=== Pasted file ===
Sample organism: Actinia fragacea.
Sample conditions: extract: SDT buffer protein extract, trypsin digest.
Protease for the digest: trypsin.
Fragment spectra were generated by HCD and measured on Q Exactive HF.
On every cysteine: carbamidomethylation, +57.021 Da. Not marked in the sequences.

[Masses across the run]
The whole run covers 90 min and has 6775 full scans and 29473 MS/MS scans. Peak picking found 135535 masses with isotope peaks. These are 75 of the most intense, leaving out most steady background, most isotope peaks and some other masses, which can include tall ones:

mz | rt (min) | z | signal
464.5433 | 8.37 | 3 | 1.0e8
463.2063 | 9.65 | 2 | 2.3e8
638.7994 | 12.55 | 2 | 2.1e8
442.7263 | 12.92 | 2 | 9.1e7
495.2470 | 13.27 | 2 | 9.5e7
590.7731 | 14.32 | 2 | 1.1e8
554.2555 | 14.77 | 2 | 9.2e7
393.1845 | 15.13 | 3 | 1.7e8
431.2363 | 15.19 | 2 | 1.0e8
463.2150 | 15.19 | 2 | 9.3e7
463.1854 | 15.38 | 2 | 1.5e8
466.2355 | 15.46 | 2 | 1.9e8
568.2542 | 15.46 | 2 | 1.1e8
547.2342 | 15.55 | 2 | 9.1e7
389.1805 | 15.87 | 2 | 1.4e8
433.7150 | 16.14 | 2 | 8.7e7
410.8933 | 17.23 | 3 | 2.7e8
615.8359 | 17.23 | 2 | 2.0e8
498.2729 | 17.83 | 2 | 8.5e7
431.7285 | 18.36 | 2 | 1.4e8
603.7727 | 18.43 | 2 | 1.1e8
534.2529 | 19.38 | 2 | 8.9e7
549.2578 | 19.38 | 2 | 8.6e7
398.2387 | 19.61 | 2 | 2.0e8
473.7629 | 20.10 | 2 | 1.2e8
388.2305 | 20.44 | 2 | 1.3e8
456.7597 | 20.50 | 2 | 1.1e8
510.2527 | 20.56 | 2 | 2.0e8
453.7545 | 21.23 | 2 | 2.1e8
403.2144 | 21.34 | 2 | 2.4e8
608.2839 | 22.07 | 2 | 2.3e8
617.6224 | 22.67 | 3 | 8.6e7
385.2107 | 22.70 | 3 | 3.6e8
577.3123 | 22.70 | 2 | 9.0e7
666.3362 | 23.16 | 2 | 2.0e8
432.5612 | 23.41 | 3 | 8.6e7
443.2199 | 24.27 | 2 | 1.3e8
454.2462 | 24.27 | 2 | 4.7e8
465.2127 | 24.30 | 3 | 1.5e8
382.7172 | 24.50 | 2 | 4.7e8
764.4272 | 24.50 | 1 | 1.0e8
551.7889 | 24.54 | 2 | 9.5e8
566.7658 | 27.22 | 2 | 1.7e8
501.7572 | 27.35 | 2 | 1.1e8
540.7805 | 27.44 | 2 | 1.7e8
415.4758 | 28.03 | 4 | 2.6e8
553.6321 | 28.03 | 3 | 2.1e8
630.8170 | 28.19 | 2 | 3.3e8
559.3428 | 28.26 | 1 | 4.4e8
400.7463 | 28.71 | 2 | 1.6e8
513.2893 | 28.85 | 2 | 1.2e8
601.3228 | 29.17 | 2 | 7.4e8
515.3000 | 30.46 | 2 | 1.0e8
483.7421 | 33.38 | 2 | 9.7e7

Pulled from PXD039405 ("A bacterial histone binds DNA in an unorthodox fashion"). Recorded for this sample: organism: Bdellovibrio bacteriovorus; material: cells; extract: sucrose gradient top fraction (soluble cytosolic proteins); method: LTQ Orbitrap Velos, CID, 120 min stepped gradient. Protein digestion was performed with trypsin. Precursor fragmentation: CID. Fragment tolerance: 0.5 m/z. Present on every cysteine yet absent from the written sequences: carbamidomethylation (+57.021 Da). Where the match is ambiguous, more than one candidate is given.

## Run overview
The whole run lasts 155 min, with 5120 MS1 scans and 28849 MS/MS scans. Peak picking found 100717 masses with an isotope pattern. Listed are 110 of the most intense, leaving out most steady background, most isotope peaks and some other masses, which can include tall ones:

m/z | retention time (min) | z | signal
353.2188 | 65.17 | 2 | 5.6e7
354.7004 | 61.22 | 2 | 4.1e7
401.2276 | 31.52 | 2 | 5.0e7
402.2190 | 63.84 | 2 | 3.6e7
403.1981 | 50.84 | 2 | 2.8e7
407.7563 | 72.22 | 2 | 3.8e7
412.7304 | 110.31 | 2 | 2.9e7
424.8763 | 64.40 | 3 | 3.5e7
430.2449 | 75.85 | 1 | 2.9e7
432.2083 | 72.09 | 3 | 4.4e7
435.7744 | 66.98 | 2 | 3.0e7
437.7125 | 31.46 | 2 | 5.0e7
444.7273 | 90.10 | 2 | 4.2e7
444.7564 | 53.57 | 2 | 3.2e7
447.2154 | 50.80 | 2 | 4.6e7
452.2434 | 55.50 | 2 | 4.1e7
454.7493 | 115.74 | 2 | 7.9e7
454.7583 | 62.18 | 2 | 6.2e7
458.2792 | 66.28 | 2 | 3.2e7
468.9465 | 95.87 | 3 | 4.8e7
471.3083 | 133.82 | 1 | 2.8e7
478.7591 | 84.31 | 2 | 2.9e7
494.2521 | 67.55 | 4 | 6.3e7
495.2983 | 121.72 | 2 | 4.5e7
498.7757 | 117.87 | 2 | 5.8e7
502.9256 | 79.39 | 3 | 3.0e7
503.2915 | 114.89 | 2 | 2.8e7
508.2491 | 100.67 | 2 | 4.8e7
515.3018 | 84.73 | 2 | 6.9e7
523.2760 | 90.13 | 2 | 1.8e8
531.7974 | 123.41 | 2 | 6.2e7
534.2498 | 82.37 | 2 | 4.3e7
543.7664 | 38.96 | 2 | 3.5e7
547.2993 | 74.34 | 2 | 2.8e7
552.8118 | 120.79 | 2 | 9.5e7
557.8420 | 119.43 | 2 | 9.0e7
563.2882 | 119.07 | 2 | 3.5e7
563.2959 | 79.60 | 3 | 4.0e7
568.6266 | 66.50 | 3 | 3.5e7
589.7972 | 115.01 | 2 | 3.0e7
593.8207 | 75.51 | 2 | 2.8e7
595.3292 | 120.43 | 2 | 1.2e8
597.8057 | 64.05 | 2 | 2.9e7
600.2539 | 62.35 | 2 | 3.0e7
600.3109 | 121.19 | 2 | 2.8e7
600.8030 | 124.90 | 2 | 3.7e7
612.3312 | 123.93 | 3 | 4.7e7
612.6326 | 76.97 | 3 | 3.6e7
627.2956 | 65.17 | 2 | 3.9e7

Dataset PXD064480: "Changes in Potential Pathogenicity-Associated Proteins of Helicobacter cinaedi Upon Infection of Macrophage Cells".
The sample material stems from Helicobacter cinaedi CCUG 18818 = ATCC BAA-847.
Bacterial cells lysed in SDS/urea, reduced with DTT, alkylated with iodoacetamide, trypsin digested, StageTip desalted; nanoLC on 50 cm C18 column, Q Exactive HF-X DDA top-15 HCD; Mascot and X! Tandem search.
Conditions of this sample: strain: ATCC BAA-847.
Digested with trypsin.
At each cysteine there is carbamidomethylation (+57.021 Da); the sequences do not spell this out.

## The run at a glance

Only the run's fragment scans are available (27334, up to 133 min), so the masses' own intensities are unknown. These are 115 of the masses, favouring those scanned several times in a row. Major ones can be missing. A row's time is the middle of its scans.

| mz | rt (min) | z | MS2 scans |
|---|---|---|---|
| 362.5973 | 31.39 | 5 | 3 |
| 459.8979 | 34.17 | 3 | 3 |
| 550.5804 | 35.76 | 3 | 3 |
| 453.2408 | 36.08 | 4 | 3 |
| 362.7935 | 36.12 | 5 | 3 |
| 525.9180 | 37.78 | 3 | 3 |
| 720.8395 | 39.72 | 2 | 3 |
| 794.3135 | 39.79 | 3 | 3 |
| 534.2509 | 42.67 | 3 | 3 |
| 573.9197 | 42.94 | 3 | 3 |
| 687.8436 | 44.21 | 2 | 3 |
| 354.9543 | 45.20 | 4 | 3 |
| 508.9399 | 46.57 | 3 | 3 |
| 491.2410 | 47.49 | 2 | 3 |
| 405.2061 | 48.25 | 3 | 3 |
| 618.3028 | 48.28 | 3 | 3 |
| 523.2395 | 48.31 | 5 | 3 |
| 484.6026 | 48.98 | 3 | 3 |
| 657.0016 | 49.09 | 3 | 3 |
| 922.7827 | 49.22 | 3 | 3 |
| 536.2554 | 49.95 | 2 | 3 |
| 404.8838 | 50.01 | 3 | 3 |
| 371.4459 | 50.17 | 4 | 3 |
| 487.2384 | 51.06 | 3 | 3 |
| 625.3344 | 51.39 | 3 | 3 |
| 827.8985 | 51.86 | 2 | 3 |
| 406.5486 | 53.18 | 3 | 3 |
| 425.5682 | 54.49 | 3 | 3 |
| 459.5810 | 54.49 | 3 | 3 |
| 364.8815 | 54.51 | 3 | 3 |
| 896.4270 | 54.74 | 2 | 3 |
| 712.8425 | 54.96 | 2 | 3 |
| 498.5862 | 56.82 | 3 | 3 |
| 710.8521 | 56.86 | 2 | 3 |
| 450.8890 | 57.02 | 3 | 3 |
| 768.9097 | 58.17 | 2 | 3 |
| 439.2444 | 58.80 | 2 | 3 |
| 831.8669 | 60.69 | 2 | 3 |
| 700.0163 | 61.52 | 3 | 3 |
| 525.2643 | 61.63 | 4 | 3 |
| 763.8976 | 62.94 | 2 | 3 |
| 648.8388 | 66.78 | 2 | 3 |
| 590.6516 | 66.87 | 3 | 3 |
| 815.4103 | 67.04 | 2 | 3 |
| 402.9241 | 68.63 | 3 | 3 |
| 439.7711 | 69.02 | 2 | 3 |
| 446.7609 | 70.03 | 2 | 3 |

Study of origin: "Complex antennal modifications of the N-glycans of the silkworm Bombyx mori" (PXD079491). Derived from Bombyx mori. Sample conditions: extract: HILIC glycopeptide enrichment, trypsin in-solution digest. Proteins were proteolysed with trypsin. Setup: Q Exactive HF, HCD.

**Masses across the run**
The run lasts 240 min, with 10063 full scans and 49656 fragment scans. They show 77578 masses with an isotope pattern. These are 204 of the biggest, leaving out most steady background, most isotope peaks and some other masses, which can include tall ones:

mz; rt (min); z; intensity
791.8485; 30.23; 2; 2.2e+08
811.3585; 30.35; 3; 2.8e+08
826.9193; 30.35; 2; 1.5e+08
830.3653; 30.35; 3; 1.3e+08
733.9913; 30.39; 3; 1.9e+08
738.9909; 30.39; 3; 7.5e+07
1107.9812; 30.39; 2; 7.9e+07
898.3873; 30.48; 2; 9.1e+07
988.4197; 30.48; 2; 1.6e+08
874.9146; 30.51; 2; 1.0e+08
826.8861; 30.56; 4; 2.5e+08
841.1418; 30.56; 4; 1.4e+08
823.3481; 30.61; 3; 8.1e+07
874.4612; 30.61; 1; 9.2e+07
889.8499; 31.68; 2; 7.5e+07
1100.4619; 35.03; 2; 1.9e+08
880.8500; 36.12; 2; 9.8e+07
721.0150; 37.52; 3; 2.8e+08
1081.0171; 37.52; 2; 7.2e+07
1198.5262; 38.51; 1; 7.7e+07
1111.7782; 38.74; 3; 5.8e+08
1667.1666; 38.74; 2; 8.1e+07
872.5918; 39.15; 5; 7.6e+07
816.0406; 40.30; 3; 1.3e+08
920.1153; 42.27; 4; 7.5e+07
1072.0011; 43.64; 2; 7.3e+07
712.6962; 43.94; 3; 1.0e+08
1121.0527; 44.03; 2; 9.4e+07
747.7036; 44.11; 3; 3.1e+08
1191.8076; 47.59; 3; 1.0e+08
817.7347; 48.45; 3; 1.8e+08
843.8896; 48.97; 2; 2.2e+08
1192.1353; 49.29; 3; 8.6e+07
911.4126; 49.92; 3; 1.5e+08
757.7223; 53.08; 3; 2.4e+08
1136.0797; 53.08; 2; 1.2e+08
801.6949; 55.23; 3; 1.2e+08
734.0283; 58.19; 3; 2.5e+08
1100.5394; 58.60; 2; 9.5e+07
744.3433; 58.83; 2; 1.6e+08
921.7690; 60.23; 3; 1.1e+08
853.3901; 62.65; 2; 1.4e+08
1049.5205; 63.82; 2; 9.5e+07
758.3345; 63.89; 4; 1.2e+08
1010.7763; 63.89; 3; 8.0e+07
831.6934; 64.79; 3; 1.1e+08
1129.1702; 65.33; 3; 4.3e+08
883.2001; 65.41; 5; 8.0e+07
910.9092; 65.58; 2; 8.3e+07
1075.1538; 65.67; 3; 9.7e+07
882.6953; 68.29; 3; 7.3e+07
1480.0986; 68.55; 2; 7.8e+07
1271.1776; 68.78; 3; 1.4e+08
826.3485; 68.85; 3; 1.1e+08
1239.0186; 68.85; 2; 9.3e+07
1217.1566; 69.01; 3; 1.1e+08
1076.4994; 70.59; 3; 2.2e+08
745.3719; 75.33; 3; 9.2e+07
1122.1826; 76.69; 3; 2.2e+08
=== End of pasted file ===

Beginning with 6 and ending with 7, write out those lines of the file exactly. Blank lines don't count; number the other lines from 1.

[Masses across the run]
The whole run covers 90 min and has 6775 full scans and 29473 MS/MS scans. Peak picking found 135535 masses with isotope peaks. These are 75 of the most intense, leaving out most steady background, most isotope peaks and some other masses, which can include tall ones: